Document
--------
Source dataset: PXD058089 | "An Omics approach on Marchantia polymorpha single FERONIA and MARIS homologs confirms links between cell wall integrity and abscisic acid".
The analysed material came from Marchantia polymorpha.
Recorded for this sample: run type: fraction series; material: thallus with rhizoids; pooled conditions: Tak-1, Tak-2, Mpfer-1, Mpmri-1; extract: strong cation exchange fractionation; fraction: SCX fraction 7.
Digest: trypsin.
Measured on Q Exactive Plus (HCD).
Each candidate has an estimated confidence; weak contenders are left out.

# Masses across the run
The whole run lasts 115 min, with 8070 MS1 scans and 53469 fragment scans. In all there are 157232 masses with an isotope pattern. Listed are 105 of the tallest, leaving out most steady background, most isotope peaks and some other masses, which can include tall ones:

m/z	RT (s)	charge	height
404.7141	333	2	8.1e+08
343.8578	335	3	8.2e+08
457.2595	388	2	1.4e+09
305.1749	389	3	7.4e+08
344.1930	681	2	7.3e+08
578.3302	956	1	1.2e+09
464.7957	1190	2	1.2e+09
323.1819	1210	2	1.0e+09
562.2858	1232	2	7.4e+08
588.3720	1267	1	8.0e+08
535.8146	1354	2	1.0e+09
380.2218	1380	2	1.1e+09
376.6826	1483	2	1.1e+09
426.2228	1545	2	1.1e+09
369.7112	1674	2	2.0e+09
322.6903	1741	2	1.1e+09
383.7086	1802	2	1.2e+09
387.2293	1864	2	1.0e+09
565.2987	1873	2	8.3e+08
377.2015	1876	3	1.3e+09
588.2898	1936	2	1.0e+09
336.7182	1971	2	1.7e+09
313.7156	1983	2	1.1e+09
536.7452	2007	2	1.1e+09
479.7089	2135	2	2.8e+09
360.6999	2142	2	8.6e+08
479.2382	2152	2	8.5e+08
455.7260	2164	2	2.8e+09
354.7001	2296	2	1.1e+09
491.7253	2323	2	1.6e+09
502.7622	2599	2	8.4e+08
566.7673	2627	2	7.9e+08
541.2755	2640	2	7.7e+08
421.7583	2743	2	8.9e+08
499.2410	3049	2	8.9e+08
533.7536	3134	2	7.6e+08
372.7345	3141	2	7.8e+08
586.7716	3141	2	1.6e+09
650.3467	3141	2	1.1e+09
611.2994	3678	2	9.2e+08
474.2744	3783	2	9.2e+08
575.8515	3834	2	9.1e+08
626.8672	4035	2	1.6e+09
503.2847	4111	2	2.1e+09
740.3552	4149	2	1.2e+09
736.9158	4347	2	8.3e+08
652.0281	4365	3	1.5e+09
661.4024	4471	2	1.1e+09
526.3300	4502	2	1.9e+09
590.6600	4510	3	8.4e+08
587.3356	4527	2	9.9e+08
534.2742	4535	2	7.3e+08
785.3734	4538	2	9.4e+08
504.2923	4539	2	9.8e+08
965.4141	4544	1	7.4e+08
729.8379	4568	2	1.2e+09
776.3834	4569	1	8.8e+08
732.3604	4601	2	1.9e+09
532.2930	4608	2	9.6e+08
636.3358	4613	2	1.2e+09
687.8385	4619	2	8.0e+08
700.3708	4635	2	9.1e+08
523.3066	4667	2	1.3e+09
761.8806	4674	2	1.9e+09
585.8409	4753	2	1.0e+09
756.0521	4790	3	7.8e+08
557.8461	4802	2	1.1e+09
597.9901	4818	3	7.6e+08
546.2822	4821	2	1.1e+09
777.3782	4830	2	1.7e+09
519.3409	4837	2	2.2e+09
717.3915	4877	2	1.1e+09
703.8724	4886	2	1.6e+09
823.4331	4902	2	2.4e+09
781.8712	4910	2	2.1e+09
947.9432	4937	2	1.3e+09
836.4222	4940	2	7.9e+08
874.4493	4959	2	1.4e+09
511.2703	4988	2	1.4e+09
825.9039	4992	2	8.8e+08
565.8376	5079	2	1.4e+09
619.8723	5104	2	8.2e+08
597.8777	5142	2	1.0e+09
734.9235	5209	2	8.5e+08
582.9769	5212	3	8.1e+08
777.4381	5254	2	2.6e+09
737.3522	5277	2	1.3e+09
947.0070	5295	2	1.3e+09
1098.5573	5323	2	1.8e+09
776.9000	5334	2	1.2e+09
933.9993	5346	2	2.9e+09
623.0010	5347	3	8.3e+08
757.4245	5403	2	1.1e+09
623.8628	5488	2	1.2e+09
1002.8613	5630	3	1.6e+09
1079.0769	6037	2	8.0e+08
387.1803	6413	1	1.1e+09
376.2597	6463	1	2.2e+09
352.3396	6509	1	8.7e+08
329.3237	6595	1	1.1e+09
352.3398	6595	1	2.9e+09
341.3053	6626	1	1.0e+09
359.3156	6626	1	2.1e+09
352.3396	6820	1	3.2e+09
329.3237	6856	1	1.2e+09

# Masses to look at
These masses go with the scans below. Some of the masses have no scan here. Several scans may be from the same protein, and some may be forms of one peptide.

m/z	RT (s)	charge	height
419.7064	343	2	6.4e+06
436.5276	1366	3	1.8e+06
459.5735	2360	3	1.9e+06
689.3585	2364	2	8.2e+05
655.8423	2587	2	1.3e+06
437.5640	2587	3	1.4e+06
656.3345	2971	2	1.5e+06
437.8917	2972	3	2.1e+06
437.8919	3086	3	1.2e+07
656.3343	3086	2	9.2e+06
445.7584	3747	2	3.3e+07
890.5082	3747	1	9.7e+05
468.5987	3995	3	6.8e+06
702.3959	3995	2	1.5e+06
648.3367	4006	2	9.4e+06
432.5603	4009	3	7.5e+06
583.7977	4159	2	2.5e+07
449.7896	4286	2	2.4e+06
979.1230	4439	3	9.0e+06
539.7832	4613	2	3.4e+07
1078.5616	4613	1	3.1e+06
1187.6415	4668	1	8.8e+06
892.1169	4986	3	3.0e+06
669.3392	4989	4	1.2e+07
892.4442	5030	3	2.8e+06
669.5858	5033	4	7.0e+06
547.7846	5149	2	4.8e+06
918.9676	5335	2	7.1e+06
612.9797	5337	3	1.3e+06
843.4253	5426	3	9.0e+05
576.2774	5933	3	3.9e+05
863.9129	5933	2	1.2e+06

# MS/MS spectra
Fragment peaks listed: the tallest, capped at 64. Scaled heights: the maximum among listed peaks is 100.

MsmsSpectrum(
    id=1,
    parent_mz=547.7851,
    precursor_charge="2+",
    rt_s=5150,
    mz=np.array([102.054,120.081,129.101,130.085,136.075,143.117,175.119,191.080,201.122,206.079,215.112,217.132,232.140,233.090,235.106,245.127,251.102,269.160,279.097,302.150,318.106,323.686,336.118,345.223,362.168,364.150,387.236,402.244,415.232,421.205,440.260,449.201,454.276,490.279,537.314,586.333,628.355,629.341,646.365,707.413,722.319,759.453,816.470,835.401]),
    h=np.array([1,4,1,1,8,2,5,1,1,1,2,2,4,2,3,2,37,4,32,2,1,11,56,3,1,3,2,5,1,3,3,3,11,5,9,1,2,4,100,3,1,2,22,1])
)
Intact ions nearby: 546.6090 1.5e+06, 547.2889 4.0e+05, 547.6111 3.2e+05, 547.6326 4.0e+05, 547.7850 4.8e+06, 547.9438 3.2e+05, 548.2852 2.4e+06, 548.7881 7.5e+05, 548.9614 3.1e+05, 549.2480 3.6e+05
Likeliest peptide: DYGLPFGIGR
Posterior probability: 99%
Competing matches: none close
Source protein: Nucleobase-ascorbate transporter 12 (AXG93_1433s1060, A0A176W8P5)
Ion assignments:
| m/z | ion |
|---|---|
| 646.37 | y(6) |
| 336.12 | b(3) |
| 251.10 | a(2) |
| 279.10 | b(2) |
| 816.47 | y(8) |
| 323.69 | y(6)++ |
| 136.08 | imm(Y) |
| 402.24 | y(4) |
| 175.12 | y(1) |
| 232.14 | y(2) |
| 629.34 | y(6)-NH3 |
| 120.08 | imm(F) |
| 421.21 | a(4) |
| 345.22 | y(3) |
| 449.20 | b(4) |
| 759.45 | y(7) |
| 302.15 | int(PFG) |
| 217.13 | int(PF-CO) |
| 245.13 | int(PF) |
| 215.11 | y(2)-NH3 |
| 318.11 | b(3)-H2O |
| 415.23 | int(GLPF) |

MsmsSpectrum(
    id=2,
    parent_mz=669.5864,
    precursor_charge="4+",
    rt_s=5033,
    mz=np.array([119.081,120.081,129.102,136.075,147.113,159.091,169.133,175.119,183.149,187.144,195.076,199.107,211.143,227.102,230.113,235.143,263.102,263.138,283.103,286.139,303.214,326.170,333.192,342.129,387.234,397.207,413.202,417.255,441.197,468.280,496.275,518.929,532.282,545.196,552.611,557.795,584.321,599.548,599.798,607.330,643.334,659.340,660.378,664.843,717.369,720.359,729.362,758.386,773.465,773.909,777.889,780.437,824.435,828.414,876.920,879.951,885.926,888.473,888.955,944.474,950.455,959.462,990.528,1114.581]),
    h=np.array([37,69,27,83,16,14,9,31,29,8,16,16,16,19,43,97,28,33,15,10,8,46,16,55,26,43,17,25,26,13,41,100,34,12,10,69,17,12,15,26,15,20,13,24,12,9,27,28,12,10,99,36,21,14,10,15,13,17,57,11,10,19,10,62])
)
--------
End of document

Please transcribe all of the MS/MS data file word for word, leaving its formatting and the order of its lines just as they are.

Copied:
Source dataset: PXD058089 | "An Omics approach on Marchantia polymorpha single FERONIA and MARIS homologs confirms links between cell wall integrity and abscisic acid".
The analysed material came from Marchantia polymorpha.
Recorded for this sample: run type: fraction series; material: thallus with rhizoids; pooled conditions: Tak-1, Tak-2, Mpfer-1, Mpmri-1; extract: strong cation exchange fractionation; fraction: SCX fraction 7.
Digest: trypsin.
Measured on Q Exactive Plus (HCD).
Each candidate has an estimated confidence; weak contenders are left out.

# Masses across the run
The whole run lasts 115 min, with 8070 MS1 scans and 53469 fragment scans. In all there are 157232 masses with an isotope pattern. Listed are 105 of the tallest, leaving out most steady background, most isotope peaks and some other masses, which can include tall ones:

m/z	RT (s)	charge	height
404.7141	333	2	8.1e+08
343.8578	335	3	8.2e+08
457.2595	388	2	1.4e+09
305.1749	389	3	7.4e+08
344.1930	681	2	7.3e+08
578.3302	956	1	1.2e+09
464.7957	1190	2	1.2e+09
323.1819	1210	2	1.0e+09
562.2858	1232	2	7.4e+08
588.3720	1267	1	8.0e+08
535.8146	1354	2	1.0e+09
380.2218	1380	2	1.1e+09
376.6826	1483	2	1.1e+09
426.2228	1545	2	1.1e+09
369.7112	1674	2	2.0e+09
322.6903	1741	2	1.1e+09
383.7086	1802	2	1.2e+09
387.2293	1864	2	1.0e+09
565.2987	1873	2	8.3e+08
377.2015	1876	3	1.3e+09
588.2898	1936	2	1.0e+09
336.7182	1971	2	1.7e+09
313.7156	1983	2	1.1e+09
536.7452	2007	2	1.1e+09
479.7089	2135	2	2.8e+09
360.6999	2142	2	8.6e+08
479.2382	2152	2	8.5e+08
455.7260	2164	2	2.8e+09
354.7001	2296	2	1.1e+09
491.7253	2323	2	1.6e+09
502.7622	2599	2	8.4e+08
566.7673	2627	2	7.9e+08
541.2755	2640	2	7.7e+08
421.7583	2743	2	8.9e+08
499.2410	3049	2	8.9e+08
533.7536	3134	2	7.6e+08
372.7345	3141	2	7.8e+08
586.7716	3141	2	1.6e+09
650.3467	3141	2	1.1e+09
611.2994	3678	2	9.2e+08
474.2744	3783	2	9.2e+08
575.8515	3834	2	9.1e+08
626.8672	4035	2	1.6e+09
503.2847	4111	2	2.1e+09
740.3552	4149	2	1.2e+09
736.9158	4347	2	8.3e+08
652.0281	4365	3	1.5e+09
661.4024	4471	2	1.1e+09
526.3300	4502	2	1.9e+09
590.6600	4510	3	8.4e+08
587.3356	4527	2	9.9e+08
534.2742	4535	2	7.3e+08
785.3734	4538	2	9.4e+08
504.2923	4539	2	9.8e+08
965.4141	4544	1	7.4e+08
729.8379	4568	2	1.2e+09
776.3834	4569	1	8.8e+08
732.3604	4601	2	1.9e+09
532.2930	4608	2	9.6e+08
636.3358	4613	2	1.2e+09
687.8385	4619	2	8.0e+08
700.3708	4635	2	9.1e+08
523.3066	4667	2	1.3e+09
761.8806	4674	2	1.9e+09
585.8409	4753	2	1.0e+09
756.0521	4790	3	7.8e+08
557.8461	4802	2	1.1e+09
597.9901	4818	3	7.6e+08
546.2822	4821	2	1.1e+09
777.3782	4830	2	1.7e+09
519.3409	4837	2	2.2e+09
717.3915	4877	2	1.1e+09
703.8724	4886	2	1.6e+09
823.4331	4902	2	2.4e+09
781.8712	4910	2	2.1e+09
947.9432	4937	2	1.3e+09
836.4222	4940	2	7.9e+08
874.4493	4959	2	1.4e+09
511.2703	4988	2	1.4e+09
825.9039	4992	2	8.8e+08
565.8376	5079	2	1.4e+09
619.8723	5104	2	8.2e+08
597.8777	5142	2	1.0e+09
734.9235	5209	2	8.5e+08
582.9769	5212	3	8.1e+08
777.4381	5254	2	2.6e+09
737.3522	5277	2	1.3e+09
947.0070	5295	2	1.3e+09
1098.5573	5323	2	1.8e+09
776.9000	5334	2	1.2e+09
933.9993	5346	2	2.9e+09
623.0010	5347	3	8.3e+08
757.4245	5403	2	1.1e+09
623.8628	5488	2	1.2e+09
1002.8613	5630	3	1.6e+09
1079.0769	6037	2	8.0e+08
387.1803	6413	1	1.1e+09
376.2597	6463	1	2.2e+09
352.3396	6509	1	8.7e+08
329.3237	6595	1	1.1e+09
352.3398	6595	1	2.9e+09
341.3053	6626	1	1.0e+09
359.3156	6626	1	2.1e+09
352.3396	6820	1	3.2e+09
329.3237	6856	1	1.2e+09

# Masses to look at
These masses go with the scans below. Some of the masses have no scan here. Several scans may be from the same protein, and some may be forms of one peptide.

m/z	RT (s)	charge	height
419.7064	343	2	6.4e+06
436.5276	1366	3	1.8e+06
459.5735	2360	3	1.9e+06
689.3585	2364	2	8.2e+05
655.8423	2587	2	1.3e+06
437.5640	2587	3	1.4e+06
656.3345	2971	2	1.5e+06
437.8917	2972	3	2.1e+06
437.8919	3086	3	1.2e+07
656.3343	3086	2	9.2e+06
445.7584	3747	2	3.3e+07
890.5082	3747	1	9.7e+05
468.5987	3995	3	6.8e+06
702.3959	3995	2	1.5e+06
648.3367	4006	2	9.4e+06
432.5603	4009	3	7.5e+06
583.7977	4159	2	2.5e+07
449.7896	4286	2	2.4e+06
979.1230	4439	3	9.0e+06
539.7832	4613	2	3.4e+07
1078.5616	4613	1	3.1e+06
1187.6415	4668	1	8.8e+06
892.1169	4986	3	3.0e+06
669.3392	4989	4	1.2e+07
892.4442	5030	3	2.8e+06
669.5858	5033	4	7.0e+06
547.7846	5149	2	4.8e+06
918.9676	5335	2	7.1e+06
612.9797	5337	3	1.3e+06
843.4253	5426	3	9.0e+05
576.2774	5933	3	3.9e+05
863.9129	5933	2	1.2e+06

# MS/MS spectra
Fragment peaks listed: the tallest, capped at 64. Scaled heights: the maximum among listed peaks is 100.

MsmsSpectrum(
    id=1,
    parent_mz=547.7851,
    precursor_charge="2+",
    rt_s=5150,
    mz=np.array([102.054,120.081,129.101,130.085,136.075,143.117,175.119,191.080,201.122,206.079,215.112,217.132,232.140,233.090,235.106,245.127,251.102,269.160,279.097,302.150,318.106,323.686,336.118,345.223,362.168,364.150,387.236,402.244,415.232,421.205,440.260,449.201,454.276,490.279,537.314,586.333,628.355,629.341,646.365,707.413,722.319,759.453,816.470,835.401]),
    h=np.array([1,4,1,1,8,2,5,1,1,1,2,2,4,2,3,2,37,4,32,2,1,11,56,3,1,3,2,5,1,3,3,3,11,5,9,1,2,4,100,3,1,2,22,1])
)
Intact ions nearby: 546.6090 1.5e+06, 547.2889 4.0e+05, 547.6111 3.2e+05, 547.6326 4.0e+05, 547.7850 4.8e+06, 547.9438 3.2e+05, 548.2852 2.4e+06, 548.7881 7.5e+05, 548.9614 3.1e+05, 549.2480 3.6e+05
Likeliest peptide: DYGLPFGIGR
Posterior probability: 99%
Competing matches: none close
Source protein: Nucleobase-ascorbate transporter 12 (AXG93_1433s1060, A0A176W8P5)
Ion assignments:
| m/z | ion |
|---|---|
| 646.37 | y(6) |
| 336.12 | b(3) |
| 251.10 | a(2) |
| 279.10 | b(2) |
| 816.47 | y(8) |
| 323.69 | y(6)++ |
| 136.08 | imm(Y) |
| 402.24 | y(4) |
| 175.12 | y(1) |
| 232.14 | y(2) |
| 629.34 | y(6)-NH3 |
| 120.08 | imm(F) |
| 421.21 | a(4) |
| 345.22 | y(3) |
| 449.20 | b(4) |
| 759.45 | y(7) |
| 302.15 | int(PFG) |
| 217.13 | int(PF-CO) |
| 245.13 | int(PF) |
| 215.11 | y(2)-NH3 |
| 318.11 | b(3)-H2O |
| 415.23 | int(GLPF) |

MsmsSpectrum(
    id=2,
    parent_mz=669.5864,
    precursor_charge="4+",
    rt_s=5033,
    mz=np.array([119.081,120.081,129.102,136.075,147.113,159.091,169.133,175.119,183.149,187.144,195.076,199.107,211.143,227.102,230.113,235.143,263.102,263.138,283.103,286.139,303.214,326.170,333.192,342.129,387.234,397.207,413.202,417.255,441.197,468.280,496.275,518.929,532.282,545.196,552.611,557.795,584.321,599.548,599.798,607.330,643.334,659.340,660.378,664.843,717.369,720.359,729.362,758.386,773.465,773.909,777.889,780.437,824.435,828.414,876.920,879.951,885.926,888.473,888.955,944.474,950.455,959.462,990.528,1114.581]),
    h=np.array([37,69,27,83,16,14,9,31,29,8,16,16,16,19,43,97,28,33,15,10,8,46,16,55,26,43,17,25,26,13,41,100,34,12,10,69,17,12,15,26,15,20,13,24,12,9,27,28,12,10,99,36,21,14,10,15,13,17,57,11,10,19,10,62])
)